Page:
Apart from right of preemption of real estates, the law of 11th april 2003 concedes to the Real Estates Agency another important privilege which in Polish literature is commonly known as the right of acquisition of real estates. The regulation of this institution must be considered to be particularly complicated. However, the main aim of introduction of this notion to the Polish legal system was to strengthen the statal control over the trade of real estates in Poland. The right of preemption, which was a subject of lecture of prof. A. Lichorowicz, refers only to the sale contracts. The right of acquisition, on the other hand, gives the Agency possibility to interfere in all other types of contracts on condition that they cause transfer of property of real estates. Consistently, Agency is authorised to exercise right of acquisition not only in cases of such typical contracts as: donation, exchange or annuity, but also all other contracts which result in transfer of property but do not constitute a sale contract (liquidation of joint ownership, transfer of property as a result of legacy). After long discussion in Polish doctrine, the opinion has become general that such contracts should have unconditional character. The number of exceptions from right of acquisition is strictly limited. However, an exception of the greatest practical significance allows to transfer property of real estate without any restrictions resulting from right of acquisition if a purcheser belongs to the group of persons related to a vendor.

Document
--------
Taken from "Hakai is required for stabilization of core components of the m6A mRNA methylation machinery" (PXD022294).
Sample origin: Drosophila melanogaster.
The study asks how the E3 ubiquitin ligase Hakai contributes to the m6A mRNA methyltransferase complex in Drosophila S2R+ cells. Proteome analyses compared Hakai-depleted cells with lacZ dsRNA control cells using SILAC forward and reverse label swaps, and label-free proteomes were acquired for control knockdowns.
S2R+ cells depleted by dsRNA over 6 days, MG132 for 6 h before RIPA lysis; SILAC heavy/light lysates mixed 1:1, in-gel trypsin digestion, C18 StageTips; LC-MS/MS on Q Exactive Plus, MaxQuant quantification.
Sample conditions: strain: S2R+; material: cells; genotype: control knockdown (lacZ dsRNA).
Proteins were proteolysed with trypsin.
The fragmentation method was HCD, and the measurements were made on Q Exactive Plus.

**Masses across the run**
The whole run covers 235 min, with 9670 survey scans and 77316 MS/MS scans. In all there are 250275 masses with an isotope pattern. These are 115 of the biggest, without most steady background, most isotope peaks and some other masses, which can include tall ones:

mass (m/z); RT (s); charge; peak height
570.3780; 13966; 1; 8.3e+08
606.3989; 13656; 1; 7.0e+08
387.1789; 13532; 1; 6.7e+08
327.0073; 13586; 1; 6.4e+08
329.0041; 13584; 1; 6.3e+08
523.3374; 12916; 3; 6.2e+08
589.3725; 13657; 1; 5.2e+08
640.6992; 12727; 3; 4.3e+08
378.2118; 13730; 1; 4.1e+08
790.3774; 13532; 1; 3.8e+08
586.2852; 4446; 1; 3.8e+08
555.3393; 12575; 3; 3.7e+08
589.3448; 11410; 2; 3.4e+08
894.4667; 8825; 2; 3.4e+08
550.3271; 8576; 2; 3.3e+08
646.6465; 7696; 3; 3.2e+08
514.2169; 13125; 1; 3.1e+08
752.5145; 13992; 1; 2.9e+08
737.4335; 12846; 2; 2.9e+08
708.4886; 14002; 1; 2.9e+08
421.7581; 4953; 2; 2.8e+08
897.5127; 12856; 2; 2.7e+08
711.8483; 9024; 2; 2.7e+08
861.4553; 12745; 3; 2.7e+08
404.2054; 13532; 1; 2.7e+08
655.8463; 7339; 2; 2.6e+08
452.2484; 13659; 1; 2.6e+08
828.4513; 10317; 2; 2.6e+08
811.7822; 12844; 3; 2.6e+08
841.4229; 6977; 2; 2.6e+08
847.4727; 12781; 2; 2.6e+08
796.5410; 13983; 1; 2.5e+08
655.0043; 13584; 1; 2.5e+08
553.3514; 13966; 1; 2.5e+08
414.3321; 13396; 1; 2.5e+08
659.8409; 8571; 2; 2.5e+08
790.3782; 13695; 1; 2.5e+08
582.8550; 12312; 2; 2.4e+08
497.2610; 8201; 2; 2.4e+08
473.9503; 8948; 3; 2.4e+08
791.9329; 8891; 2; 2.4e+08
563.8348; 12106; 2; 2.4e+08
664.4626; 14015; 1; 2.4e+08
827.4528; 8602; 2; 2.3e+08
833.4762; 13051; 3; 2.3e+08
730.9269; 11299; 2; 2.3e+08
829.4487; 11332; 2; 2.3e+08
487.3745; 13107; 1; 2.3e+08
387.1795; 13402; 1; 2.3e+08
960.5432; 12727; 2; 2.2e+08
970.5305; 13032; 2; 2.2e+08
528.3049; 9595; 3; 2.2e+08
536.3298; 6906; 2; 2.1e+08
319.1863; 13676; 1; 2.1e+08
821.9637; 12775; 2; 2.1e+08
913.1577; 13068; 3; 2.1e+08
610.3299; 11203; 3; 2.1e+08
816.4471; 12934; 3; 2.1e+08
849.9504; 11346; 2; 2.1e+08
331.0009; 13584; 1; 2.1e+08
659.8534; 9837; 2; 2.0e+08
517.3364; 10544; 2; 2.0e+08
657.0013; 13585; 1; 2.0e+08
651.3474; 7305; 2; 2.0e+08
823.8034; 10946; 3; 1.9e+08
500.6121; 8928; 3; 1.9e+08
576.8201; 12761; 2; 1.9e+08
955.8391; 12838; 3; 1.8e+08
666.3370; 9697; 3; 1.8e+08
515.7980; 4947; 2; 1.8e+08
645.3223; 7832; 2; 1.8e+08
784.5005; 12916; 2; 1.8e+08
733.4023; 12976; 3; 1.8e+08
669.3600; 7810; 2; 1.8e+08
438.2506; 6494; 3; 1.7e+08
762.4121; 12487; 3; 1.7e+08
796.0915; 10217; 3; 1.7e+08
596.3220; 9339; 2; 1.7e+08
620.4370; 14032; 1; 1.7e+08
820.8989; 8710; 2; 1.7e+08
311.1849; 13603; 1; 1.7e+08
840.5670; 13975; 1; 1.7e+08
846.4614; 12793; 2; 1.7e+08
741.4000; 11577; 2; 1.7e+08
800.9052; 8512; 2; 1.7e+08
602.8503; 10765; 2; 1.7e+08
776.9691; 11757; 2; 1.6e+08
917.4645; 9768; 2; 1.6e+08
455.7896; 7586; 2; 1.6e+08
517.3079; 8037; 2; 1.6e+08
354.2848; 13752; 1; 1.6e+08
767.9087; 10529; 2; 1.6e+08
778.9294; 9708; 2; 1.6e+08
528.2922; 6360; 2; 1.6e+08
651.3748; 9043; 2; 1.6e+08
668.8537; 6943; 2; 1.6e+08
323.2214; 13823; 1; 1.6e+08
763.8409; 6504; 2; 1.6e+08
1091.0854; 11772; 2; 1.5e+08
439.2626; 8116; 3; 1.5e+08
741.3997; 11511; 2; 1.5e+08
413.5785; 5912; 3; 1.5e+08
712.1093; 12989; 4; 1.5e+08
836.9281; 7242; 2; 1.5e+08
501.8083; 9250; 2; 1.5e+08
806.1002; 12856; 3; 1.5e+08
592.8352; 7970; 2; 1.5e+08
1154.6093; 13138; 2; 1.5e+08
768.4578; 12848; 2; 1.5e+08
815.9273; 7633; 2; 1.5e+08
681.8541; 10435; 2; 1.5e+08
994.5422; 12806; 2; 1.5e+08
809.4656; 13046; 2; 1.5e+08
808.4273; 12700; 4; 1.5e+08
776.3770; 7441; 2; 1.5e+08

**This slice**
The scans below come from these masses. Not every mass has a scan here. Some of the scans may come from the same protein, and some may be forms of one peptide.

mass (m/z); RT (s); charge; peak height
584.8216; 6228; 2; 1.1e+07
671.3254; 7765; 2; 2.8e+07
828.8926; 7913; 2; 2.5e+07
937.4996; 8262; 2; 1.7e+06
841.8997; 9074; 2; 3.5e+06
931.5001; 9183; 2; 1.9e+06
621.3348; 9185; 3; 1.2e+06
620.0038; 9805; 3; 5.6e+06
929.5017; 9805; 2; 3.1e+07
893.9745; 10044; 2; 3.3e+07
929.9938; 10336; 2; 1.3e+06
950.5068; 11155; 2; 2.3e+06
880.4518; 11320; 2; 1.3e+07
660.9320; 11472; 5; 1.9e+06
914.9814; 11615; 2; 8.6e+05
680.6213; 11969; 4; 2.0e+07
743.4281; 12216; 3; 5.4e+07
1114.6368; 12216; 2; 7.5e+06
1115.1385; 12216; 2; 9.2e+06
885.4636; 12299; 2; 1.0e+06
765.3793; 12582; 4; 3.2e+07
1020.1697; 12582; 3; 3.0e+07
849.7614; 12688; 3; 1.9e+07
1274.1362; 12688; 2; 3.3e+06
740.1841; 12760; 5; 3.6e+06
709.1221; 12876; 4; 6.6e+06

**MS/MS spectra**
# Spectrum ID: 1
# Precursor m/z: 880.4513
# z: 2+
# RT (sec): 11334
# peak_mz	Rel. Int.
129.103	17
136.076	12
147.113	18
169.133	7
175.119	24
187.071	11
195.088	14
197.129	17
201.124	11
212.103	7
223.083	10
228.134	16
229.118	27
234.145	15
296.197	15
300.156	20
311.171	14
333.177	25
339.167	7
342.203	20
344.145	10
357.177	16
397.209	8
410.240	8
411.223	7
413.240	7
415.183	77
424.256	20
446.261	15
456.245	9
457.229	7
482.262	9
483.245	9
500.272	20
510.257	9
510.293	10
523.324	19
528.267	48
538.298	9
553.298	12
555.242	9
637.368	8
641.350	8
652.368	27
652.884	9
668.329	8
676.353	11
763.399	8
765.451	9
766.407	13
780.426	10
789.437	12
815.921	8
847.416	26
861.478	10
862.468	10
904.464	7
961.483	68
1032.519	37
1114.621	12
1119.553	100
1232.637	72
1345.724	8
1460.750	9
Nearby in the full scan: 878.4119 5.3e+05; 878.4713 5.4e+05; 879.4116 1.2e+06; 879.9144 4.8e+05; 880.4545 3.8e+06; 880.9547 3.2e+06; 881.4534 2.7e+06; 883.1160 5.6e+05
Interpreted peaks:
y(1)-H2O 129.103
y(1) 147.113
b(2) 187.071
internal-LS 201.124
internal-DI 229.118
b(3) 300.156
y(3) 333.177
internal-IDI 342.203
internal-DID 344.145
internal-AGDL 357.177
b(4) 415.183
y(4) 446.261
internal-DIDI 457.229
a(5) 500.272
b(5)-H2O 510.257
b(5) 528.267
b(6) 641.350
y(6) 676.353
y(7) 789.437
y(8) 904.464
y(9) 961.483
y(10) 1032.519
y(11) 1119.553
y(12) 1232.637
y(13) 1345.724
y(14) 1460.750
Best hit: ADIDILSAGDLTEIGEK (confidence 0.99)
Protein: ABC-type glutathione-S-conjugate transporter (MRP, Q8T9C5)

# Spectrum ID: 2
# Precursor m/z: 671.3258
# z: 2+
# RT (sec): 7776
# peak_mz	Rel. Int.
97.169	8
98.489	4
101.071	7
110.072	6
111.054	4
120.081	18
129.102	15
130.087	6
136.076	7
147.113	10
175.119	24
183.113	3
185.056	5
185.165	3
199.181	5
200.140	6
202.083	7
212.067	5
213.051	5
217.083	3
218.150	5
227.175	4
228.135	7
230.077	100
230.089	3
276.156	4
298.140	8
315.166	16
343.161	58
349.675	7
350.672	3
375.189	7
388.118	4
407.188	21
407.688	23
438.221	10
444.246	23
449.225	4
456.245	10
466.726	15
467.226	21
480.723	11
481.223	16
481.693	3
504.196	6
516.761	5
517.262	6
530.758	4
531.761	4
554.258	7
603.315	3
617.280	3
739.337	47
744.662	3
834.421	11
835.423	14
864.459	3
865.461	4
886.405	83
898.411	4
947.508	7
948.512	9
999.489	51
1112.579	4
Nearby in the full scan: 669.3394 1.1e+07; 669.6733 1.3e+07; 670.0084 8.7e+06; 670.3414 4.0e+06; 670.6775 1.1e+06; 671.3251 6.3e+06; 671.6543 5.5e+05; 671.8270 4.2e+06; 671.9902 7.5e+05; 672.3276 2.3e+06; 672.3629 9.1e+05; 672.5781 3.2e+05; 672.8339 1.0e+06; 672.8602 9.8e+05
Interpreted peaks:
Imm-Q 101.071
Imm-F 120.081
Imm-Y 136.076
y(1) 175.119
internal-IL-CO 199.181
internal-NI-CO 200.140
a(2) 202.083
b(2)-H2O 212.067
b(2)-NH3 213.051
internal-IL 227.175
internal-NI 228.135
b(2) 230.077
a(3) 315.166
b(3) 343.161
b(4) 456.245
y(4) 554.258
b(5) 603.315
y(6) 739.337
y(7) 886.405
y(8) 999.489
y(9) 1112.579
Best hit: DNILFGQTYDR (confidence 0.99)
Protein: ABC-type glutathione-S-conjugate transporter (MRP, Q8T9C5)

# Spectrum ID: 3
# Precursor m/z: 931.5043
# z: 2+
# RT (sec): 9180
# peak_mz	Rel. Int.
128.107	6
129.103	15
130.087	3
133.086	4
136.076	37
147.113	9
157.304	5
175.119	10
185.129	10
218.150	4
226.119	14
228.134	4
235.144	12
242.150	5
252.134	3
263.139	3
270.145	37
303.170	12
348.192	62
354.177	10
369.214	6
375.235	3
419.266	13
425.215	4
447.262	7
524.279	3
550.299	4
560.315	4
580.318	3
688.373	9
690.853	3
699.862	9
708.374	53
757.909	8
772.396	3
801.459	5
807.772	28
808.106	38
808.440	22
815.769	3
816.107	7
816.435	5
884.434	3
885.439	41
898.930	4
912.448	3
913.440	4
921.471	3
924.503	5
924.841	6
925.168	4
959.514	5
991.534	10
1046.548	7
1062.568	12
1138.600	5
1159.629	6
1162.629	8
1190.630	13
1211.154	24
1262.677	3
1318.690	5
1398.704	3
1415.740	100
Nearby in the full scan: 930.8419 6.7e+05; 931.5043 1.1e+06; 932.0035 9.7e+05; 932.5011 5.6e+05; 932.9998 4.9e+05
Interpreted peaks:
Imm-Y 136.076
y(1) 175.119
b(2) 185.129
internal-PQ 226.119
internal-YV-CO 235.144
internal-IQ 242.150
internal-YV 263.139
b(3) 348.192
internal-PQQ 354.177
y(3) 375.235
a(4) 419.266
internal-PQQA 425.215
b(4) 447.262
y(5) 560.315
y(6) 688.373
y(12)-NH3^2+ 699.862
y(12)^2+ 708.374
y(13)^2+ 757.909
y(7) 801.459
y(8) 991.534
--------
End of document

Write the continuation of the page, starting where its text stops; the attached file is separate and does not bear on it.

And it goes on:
The above-mentined form of right of acquisition may call in question its conformability with EC Treaty, especially with previsions concerning free movement of capital (understood as unlimited investments in the real estates over the whole territory of EU). ‘Grounds of public policy or public security’ (art. 58 EEC Treaty) can hardly justify such a severe statal intervention in the free trade of real estates. Moreover, right of acquisition seems to be incompatible with a prohibition on discrimination of EU citizens and a proportionality principle two other fundamental principles of EC law resulting from numerous sentences of European Court of Justice (e.g. Konle v Austria, In re Albore or Doris Salzmann). Finally, one may contest compatibility of this institution with Polish constitution. Taking all these factors into account, it would be highly reasonable to consider the elimination of this institution from the Polish legal system.